Hermes Rocket (1970s)
The first thing you notice about a Hermes Rocket typewriter is its compact size and quality workmanship. The Swiss have definitely mastered the art and craft of the small form-factor. But what really distinguishes Hermes from most typewriters is its unique style. From its ultra-chic lines to its soothing sea foam colored shell, there’s nothing like the sight of a Hermes. It’s not only good to look at, but is one of the most solid typewriters out there.
This 1970s model of the Rocket represents the pinnacle of ultra-portable typewriters. Despite its size, the keys are big and round and easy to strike. By comparison, the Olivetti Lettera 32, while a solid portable typewriter, has thin, flat keys. And if it’s portability you seek, the Rocket’s snap-on shell makes it easy to toss in a bag and hop on the next flight to Istanbul. Unlike the Lettera’s zippered vinyl case that feels cheap and doesn’t stand up to the kind of abuse you can throw at a Rocket. This little baby is ready to go on any adventure.
It’s also the typewriter for the laptop generation. If you’re a writer who wants a typewriter by your side, keep this little wonder under your desk and pull it out when the mood strikes. It’ll feel like you’re using a laptop, it’s that small and easy to use. Most other portable typewriters will feel big and clumsy once you get going with the Rocket.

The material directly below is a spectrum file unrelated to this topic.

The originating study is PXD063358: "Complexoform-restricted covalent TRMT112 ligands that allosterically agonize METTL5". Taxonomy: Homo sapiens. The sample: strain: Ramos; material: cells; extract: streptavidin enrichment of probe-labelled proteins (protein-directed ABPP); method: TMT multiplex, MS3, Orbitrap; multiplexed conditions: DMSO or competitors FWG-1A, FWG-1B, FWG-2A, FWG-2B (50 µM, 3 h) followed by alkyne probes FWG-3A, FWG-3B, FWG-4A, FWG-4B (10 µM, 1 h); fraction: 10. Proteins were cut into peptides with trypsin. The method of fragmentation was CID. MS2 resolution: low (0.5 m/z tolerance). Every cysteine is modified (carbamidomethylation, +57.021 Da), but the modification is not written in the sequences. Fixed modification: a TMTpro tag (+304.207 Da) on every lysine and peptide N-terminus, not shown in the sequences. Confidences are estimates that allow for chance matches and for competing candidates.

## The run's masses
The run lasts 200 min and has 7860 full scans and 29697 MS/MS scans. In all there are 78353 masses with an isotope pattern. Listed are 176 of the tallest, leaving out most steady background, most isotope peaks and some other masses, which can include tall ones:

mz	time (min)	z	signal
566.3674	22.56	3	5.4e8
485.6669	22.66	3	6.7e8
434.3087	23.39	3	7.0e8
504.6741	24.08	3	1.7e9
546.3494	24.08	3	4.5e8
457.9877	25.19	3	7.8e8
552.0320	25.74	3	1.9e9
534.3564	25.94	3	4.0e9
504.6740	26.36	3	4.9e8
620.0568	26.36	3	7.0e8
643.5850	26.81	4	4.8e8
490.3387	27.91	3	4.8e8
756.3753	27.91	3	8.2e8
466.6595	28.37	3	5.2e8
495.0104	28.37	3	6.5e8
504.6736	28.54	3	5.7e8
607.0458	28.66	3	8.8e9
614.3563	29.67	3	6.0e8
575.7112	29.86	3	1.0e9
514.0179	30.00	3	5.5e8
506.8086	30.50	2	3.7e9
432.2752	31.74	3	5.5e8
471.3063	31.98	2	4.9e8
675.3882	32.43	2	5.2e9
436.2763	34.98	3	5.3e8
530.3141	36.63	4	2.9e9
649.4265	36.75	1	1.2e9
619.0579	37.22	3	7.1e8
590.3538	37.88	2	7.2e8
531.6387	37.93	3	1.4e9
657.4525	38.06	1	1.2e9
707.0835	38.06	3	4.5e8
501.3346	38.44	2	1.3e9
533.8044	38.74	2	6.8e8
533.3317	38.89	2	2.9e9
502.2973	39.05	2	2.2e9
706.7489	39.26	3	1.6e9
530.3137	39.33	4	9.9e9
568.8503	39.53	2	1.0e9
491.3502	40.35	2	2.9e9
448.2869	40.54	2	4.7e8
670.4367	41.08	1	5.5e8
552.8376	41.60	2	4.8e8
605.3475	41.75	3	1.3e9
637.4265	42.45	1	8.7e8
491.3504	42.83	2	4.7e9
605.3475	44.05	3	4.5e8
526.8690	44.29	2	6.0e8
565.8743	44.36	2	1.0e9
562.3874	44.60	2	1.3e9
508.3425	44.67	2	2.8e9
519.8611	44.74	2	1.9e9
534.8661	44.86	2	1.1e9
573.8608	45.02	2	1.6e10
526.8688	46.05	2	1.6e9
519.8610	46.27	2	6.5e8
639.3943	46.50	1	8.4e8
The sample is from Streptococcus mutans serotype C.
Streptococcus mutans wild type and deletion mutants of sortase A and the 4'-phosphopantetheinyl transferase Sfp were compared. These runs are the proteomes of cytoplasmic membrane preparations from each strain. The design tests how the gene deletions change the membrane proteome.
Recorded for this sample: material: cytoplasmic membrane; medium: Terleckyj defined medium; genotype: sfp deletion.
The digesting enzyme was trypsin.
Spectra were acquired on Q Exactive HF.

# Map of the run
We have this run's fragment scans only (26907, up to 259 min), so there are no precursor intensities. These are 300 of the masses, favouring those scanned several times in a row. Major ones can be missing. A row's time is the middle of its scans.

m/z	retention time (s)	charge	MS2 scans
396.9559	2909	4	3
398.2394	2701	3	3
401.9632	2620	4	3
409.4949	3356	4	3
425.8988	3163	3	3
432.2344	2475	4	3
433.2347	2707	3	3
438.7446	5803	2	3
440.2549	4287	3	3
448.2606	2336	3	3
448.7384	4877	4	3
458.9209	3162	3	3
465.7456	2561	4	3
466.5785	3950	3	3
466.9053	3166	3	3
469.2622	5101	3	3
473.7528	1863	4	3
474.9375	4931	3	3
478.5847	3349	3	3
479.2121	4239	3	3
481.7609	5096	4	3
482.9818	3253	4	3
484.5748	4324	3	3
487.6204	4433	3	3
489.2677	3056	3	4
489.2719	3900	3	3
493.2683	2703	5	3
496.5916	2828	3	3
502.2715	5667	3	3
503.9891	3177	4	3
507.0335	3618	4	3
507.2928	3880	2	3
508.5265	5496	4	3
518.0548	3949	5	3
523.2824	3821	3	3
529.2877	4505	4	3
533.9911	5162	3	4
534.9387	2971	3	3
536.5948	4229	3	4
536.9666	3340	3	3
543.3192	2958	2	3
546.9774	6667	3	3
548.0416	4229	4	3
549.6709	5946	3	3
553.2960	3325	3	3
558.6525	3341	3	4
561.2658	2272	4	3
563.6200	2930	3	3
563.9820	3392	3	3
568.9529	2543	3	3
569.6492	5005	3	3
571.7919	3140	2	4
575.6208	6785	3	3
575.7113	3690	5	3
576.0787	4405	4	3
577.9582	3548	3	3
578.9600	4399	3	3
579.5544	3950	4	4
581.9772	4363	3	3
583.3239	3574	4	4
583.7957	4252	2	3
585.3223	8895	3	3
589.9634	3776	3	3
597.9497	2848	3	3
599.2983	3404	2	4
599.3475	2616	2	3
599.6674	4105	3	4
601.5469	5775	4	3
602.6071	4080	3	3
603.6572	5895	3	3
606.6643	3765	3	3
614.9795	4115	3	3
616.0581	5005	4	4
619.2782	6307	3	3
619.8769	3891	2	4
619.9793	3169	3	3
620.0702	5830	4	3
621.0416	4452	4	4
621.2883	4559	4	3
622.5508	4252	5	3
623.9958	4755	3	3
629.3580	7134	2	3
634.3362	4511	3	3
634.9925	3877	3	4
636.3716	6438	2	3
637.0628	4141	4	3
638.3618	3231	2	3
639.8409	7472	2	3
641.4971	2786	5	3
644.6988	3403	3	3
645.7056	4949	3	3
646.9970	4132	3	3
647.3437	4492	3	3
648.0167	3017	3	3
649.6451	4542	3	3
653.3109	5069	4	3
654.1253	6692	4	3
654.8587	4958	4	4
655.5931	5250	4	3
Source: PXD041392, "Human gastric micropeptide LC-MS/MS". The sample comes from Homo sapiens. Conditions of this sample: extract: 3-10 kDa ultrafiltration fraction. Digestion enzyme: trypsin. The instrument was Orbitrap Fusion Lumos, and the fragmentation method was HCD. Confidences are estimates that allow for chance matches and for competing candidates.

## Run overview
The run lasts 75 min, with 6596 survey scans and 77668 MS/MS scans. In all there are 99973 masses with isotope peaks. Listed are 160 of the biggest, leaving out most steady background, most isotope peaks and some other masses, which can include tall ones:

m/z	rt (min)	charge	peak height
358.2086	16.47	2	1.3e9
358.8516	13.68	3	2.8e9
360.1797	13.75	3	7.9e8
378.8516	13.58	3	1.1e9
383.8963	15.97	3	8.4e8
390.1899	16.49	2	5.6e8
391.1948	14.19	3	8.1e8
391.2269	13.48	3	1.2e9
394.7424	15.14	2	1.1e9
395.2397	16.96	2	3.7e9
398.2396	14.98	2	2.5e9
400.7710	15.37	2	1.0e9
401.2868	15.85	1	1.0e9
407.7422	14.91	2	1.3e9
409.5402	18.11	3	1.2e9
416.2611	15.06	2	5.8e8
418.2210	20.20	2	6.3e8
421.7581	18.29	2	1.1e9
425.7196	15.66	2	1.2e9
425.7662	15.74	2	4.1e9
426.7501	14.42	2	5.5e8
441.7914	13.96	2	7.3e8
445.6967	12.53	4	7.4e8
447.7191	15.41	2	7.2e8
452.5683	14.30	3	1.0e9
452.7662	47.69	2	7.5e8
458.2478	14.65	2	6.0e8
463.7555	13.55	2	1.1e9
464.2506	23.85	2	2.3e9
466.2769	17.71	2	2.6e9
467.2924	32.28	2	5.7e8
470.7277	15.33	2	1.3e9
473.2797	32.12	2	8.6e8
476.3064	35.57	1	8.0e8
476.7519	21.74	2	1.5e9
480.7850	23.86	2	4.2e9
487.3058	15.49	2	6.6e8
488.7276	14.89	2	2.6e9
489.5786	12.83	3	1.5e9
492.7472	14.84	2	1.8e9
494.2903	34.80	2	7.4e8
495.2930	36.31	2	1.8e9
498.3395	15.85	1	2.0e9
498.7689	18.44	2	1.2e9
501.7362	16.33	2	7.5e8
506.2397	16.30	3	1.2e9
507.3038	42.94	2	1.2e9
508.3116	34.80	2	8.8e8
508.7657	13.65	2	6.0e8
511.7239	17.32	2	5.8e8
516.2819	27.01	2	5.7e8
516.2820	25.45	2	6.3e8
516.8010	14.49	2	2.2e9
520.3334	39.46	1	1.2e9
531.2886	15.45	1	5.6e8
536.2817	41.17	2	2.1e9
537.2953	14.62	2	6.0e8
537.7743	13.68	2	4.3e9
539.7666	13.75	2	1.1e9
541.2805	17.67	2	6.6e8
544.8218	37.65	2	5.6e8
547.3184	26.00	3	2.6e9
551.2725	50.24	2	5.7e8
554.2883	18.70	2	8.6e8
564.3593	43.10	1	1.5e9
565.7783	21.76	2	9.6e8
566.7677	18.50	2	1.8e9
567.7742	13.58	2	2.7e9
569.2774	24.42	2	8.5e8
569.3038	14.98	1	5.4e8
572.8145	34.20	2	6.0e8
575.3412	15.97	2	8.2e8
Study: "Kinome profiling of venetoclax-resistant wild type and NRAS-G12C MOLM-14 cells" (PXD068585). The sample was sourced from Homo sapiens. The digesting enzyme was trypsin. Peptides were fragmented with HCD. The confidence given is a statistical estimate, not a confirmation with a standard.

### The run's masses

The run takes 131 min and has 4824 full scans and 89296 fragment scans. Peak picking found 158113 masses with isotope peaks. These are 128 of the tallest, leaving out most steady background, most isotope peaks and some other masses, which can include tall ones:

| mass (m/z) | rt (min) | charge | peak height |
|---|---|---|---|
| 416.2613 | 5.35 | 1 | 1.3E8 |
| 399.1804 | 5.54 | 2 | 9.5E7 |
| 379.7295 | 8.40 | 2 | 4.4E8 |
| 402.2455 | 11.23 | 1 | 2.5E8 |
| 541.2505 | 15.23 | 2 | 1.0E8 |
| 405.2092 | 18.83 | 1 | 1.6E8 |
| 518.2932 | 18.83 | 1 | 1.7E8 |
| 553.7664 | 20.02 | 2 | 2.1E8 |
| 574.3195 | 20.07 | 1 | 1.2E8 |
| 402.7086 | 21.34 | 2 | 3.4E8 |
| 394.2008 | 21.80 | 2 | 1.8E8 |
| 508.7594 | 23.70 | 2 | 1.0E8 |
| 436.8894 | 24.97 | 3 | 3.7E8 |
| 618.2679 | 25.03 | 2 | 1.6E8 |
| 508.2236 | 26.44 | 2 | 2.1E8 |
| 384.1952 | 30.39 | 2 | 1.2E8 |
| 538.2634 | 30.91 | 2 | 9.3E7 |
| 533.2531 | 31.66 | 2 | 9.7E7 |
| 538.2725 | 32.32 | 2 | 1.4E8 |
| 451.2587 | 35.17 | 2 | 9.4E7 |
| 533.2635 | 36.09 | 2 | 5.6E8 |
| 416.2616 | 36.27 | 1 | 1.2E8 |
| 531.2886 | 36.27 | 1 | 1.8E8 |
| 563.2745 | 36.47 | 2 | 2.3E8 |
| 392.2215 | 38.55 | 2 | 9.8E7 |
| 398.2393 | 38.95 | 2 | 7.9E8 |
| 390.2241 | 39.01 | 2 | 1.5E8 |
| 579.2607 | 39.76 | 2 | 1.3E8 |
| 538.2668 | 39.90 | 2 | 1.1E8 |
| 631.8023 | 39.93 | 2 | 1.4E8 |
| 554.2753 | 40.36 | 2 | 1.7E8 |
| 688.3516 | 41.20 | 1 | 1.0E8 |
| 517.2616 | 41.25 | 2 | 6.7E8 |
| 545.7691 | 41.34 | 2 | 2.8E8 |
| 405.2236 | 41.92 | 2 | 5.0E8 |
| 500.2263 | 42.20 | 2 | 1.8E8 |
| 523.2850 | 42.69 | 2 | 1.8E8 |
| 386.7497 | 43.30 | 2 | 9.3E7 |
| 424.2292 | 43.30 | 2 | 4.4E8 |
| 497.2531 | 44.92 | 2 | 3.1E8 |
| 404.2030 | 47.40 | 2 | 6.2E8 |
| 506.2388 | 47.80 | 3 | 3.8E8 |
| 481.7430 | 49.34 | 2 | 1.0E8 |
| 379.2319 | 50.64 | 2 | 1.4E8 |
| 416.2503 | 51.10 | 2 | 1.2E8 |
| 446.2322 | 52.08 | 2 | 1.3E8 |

And going you will. This thing is a speed demon. The keys have a lightness to them and the typebars strike the platen with authority. The carriage return handle stands at attention nicely and is easy to catch with your fingers. Rolling paper into the Rocket feels precise as it makes a reassuring clicking sound, muted, yet telling you this machine means business. To keep unwanted noises to a minimum, Hermes has lined the inside of the rocket with a sound dampening felt pad.
After three decades of making the Rocket typewriter, Hermes has achieved perfection. It’s a big, useful typewriter in the smallest possible size. Not only can it handle short dispatches from the field, but you can easily tackle a full-length manuscript.